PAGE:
Which MVP type should you be using depends on your particular product or a service. Hopefully, by now, you are all familiar with the term MVP and why should you be using MVP in validating our ideas. Now, let’s talk about MVP types and how to use them.
In the sea of MVP types it’s sometimes hard to swim. First, let’s group them a bit.
#1 Fake it before you make it
Wizard Of Oz MVP
A Wizard of Oz MVP type, sometimes called Manual-first MVP or Flintstoning MVP, is a great way to test a startup that provides services of any kind.
The basic principle behind the Wizard Of Oz MVP is creating a picture of a fully functional product, while using manpower to deliver the finished solution. While your product seems full-featured from the outside, you’re behind the scenes pulling all the strings. This MVP type lets you work directly with your clients and analyze their behaviors and preferences.
This approach is usually low-cost and it helps you create amazing effective prototypes fast. It can help you test the market response to your product without actually building anything.
Groupon – a platform that connects billions of people and processes thousands of transactions every day, has modest beginnings. Andrew Mason founded of Groupon, started with a simple WordPress site where he posted deals for a local pizza shop each day. He generated PDFs manually as he received orders and emailed them via his own personal email. All of the work has being done manually with the help of third-party resources.
Other companies that are well known for using this MVP type are Zappos, Aardvark, and CardMunch.
Neither of these companies had any technology or algorithm working behind their products.
They all just faked it.
To the end users, the products delivered exactly what they promised. A bit slow perhaps, but the value was there.
The Concierge approach is similar to Wizard Of Oz MVP, in terms of faking the process. The difference is that with Concierge there is no technology involved. The concierge is an MVP type where you manually guide your user through the solution to a problem.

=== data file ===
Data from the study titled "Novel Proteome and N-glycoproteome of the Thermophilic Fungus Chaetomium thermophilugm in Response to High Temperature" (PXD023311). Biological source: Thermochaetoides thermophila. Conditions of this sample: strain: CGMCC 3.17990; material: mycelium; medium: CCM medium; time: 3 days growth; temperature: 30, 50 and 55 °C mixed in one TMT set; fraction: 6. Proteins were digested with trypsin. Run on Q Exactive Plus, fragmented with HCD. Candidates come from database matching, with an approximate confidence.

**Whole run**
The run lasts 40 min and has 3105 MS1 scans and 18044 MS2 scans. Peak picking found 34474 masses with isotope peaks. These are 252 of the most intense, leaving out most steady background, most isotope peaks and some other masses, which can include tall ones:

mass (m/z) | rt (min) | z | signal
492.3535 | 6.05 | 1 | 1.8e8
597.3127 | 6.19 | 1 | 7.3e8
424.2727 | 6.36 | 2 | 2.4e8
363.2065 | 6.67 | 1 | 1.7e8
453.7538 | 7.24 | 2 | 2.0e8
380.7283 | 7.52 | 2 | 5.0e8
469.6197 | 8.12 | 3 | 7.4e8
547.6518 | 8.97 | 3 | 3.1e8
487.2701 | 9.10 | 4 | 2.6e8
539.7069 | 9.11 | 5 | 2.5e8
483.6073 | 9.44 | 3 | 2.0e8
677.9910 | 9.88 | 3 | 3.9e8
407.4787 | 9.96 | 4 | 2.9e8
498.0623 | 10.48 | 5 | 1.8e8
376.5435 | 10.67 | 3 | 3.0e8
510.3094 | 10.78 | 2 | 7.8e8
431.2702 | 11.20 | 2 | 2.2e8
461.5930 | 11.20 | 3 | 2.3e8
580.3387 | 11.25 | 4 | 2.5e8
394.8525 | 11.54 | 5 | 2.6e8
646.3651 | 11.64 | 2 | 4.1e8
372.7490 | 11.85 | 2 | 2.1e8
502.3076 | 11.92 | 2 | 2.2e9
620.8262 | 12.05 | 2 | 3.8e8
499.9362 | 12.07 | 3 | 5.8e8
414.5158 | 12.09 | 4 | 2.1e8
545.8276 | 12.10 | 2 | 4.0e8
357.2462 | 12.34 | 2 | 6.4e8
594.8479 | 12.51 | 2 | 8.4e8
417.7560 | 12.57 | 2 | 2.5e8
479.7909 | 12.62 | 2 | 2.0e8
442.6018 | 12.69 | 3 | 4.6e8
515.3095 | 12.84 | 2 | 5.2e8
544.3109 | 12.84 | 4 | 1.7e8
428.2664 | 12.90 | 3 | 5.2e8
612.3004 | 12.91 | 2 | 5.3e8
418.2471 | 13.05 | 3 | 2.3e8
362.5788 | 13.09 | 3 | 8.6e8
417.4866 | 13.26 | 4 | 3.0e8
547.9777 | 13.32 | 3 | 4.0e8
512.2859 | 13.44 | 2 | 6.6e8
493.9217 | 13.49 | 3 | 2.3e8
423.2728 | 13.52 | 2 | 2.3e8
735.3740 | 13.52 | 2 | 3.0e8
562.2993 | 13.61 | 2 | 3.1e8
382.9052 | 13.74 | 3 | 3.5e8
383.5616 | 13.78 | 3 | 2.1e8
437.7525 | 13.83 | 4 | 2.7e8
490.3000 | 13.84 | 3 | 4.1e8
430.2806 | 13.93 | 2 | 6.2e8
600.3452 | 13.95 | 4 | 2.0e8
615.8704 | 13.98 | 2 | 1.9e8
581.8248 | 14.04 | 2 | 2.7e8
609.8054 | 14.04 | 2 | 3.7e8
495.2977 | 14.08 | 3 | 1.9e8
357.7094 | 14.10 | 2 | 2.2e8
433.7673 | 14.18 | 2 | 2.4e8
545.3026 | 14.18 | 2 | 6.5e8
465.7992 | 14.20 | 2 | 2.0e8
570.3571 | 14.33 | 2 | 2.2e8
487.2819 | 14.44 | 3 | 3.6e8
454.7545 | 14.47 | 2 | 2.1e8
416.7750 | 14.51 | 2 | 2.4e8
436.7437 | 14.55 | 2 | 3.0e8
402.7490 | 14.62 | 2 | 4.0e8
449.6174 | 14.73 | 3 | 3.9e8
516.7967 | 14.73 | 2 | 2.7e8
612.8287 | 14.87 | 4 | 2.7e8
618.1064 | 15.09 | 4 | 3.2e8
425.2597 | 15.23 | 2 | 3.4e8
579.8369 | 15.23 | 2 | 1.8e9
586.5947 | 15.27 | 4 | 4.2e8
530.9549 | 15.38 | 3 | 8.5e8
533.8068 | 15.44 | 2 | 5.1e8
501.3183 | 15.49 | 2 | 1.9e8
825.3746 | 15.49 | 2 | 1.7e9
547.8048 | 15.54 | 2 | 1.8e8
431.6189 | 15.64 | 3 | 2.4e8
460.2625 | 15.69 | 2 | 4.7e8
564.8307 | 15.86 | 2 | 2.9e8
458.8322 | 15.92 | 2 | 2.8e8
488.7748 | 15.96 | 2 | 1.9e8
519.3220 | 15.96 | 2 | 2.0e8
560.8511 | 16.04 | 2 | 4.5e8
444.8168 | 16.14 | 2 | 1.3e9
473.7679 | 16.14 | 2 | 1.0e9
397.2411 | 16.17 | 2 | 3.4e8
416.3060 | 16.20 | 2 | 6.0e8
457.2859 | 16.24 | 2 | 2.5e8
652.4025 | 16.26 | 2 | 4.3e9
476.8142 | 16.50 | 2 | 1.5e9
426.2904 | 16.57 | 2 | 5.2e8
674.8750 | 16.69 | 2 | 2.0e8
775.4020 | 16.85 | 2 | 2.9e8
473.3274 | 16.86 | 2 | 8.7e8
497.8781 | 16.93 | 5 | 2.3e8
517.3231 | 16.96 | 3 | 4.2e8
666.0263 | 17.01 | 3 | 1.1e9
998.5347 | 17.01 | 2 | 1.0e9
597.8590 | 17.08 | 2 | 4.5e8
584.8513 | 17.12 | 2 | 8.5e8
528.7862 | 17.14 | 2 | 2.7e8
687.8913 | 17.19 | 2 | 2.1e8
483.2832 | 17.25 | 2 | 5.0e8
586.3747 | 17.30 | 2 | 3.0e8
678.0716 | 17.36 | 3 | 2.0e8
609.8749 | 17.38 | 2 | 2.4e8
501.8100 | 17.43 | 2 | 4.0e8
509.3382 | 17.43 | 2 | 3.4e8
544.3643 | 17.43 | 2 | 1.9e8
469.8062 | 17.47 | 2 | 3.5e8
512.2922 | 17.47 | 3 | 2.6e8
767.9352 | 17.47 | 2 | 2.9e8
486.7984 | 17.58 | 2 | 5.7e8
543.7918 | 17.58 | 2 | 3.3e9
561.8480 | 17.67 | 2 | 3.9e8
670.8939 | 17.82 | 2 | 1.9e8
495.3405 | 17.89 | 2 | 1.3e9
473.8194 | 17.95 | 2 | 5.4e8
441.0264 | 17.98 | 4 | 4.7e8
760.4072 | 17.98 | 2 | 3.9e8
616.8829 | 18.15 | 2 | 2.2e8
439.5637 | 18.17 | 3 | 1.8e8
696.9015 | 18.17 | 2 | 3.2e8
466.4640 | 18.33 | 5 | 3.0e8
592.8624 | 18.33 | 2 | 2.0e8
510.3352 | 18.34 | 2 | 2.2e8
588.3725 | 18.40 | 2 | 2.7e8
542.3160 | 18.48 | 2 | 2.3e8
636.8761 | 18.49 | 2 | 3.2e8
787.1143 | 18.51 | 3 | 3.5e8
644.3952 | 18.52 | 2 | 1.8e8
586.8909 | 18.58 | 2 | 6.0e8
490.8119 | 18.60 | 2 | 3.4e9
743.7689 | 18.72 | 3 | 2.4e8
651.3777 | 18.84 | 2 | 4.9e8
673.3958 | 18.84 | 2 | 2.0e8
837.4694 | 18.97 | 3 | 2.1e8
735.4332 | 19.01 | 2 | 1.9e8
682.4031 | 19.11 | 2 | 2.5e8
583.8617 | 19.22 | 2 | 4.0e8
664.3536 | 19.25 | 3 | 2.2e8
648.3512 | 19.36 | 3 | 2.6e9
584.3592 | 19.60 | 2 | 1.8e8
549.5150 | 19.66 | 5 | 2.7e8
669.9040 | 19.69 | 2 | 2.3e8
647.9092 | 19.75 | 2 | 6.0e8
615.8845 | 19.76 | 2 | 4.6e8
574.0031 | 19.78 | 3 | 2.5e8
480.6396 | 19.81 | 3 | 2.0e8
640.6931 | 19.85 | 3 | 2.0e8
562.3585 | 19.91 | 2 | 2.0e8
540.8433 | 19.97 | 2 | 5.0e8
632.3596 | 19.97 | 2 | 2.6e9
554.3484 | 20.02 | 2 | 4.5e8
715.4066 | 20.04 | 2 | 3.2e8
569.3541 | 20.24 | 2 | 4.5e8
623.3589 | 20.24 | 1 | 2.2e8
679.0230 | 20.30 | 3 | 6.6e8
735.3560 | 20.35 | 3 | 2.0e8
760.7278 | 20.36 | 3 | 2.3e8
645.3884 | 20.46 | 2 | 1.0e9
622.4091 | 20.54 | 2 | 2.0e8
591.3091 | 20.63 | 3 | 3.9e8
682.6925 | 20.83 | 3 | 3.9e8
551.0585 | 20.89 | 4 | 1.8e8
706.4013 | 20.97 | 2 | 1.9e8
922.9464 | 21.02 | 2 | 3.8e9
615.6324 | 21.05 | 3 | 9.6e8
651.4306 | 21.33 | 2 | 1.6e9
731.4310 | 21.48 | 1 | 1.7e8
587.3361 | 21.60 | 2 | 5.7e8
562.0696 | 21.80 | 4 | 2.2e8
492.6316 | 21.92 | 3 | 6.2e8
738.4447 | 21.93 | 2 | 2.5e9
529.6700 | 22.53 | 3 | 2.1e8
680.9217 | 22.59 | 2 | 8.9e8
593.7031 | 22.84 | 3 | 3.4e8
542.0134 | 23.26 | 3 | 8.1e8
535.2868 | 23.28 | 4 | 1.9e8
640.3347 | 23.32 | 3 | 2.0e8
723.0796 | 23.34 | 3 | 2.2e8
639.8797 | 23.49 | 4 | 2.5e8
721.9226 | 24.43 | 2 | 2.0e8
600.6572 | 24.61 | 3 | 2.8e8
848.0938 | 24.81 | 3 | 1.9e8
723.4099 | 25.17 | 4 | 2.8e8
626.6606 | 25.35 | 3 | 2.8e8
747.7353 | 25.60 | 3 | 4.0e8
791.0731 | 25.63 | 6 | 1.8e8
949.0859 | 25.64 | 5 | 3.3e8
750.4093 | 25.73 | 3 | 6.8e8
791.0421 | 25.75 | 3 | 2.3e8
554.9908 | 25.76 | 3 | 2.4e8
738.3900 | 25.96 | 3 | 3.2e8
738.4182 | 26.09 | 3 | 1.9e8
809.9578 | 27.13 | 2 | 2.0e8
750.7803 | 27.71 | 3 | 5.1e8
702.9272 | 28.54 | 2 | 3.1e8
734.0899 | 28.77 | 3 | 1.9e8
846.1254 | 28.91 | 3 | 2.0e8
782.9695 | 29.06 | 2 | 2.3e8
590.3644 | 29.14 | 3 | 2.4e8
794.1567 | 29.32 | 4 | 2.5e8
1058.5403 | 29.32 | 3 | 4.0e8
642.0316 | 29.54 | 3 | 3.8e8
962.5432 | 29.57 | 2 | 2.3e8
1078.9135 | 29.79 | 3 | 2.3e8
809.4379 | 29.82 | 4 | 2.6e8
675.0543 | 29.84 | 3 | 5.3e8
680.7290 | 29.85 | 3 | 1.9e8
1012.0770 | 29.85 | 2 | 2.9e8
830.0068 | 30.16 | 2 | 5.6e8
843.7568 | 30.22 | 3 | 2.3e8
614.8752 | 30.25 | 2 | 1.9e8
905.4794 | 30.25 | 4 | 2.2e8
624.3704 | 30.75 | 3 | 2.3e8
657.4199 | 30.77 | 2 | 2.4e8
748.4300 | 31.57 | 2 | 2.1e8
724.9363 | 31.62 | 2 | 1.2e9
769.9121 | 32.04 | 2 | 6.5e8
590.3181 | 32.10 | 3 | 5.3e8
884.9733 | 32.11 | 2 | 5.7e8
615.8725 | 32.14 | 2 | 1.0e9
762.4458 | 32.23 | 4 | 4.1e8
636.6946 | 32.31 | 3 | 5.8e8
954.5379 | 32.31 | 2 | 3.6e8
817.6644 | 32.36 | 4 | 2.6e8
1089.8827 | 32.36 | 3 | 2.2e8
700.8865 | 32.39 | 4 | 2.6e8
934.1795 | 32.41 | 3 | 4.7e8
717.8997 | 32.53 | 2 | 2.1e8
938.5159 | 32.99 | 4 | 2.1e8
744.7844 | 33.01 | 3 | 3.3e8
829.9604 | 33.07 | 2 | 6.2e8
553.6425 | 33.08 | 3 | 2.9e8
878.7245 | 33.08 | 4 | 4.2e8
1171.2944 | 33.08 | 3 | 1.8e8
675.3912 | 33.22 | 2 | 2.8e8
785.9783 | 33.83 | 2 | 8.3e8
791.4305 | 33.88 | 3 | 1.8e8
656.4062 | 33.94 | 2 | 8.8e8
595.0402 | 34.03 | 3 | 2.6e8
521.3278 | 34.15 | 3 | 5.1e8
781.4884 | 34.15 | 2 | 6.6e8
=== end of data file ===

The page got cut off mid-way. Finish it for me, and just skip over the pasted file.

In order to understand how wrong your product can potentially be, you need to walk with your customer through the problem/solution stages. There is no better way of doing this than using the concierge technique.
The company that is best known for using this MVP type is Food on the Table.
Food on the Table is a grocery shopping service that figures out what you like to eat, then compiles a shopping list for a specific stores that will save you money. Their concierge MVP involved the founder personally scrounging coupons and compiling shopping lists for their early customers.
The point of the concierge MVP type, as with the most MVP’s, is to maximize learning and minimize the risk of developing a crappy product.
The idea behind piecemeal MVP type is to use existing tools and solutions to deliver your product or service. It is another smart way to introduce a product to customers by investing a minimum amount of money (or even nothing) in a product.
A piecemeal MVP literally consists of components from multiple sources which you are putting together to create a foundation for your product.
The ideal example of Piecemeal MVP type is BJ Fogg’s Website which I am going to explain in details in my future blog post, along with other MVP types from this group. So, stay tuned!
Famous example of this MVP type is a 3-minute video that Drew Houston created for Dropbox. What he did, made this video a classic example of this MVP type.
Oh yes, it also drove hundreds of thousands of people to their website and made their beta waiting list 70,000 people bigger overnight.
It was targeted at the community of technology early adopters and Drew narrates the video personally. The idea was to validate if the customers really “want” the product because they said so in a focus group, or because they signed up for real.
This simple video illustrated their idea. It explains how the technology is meant to work and what are the benefits for users.
The main advantage of this MVP type is that full functionality of a product may be clearly demonstrated in just a couple of minutes. It is much cheaper than launching the development. So, why wouldn’t you do it?
How can a Landing Page be an MVP type? Let’s make this clear trough Buffer app example.
Buffer is an app that allows you to schedule your posts on social media and share your content at the best possible times throughout the day.
Before building it, Buffer’s founder Joel Gascoigne, wanted to see if anyone would want to use it.
He created a simple landing page that was describing what Buffer “did.” If people were interested, they could click the Plans and Pricing button.
Once they show their interest by clicking the action button they would get to the next page that said “Hello! You caught us before we’re ready leave your email address and we’ll let you know when we’re ready.”
The thing is Joel hadn’t actually started developing Buffer yet. He tweeted out the page, people came, and some even left their email addresses. That was a good signal.
The next question he needed to answer was will people pay for it? He updated his landing page three Plans & Pricing options: Free, $5/mo, $20/mo. The answer was “yes” — enough people were clicking on paid options.
Now it was time to build a simple, minimum feature set that he could get out there in under a week. Shortly after, Buffer had 500 users and was already generating revenue from the paying customers.
He could invest some serious time and money to build the actual product first. Instead, he decided to test key assumptions about his customers beforehand.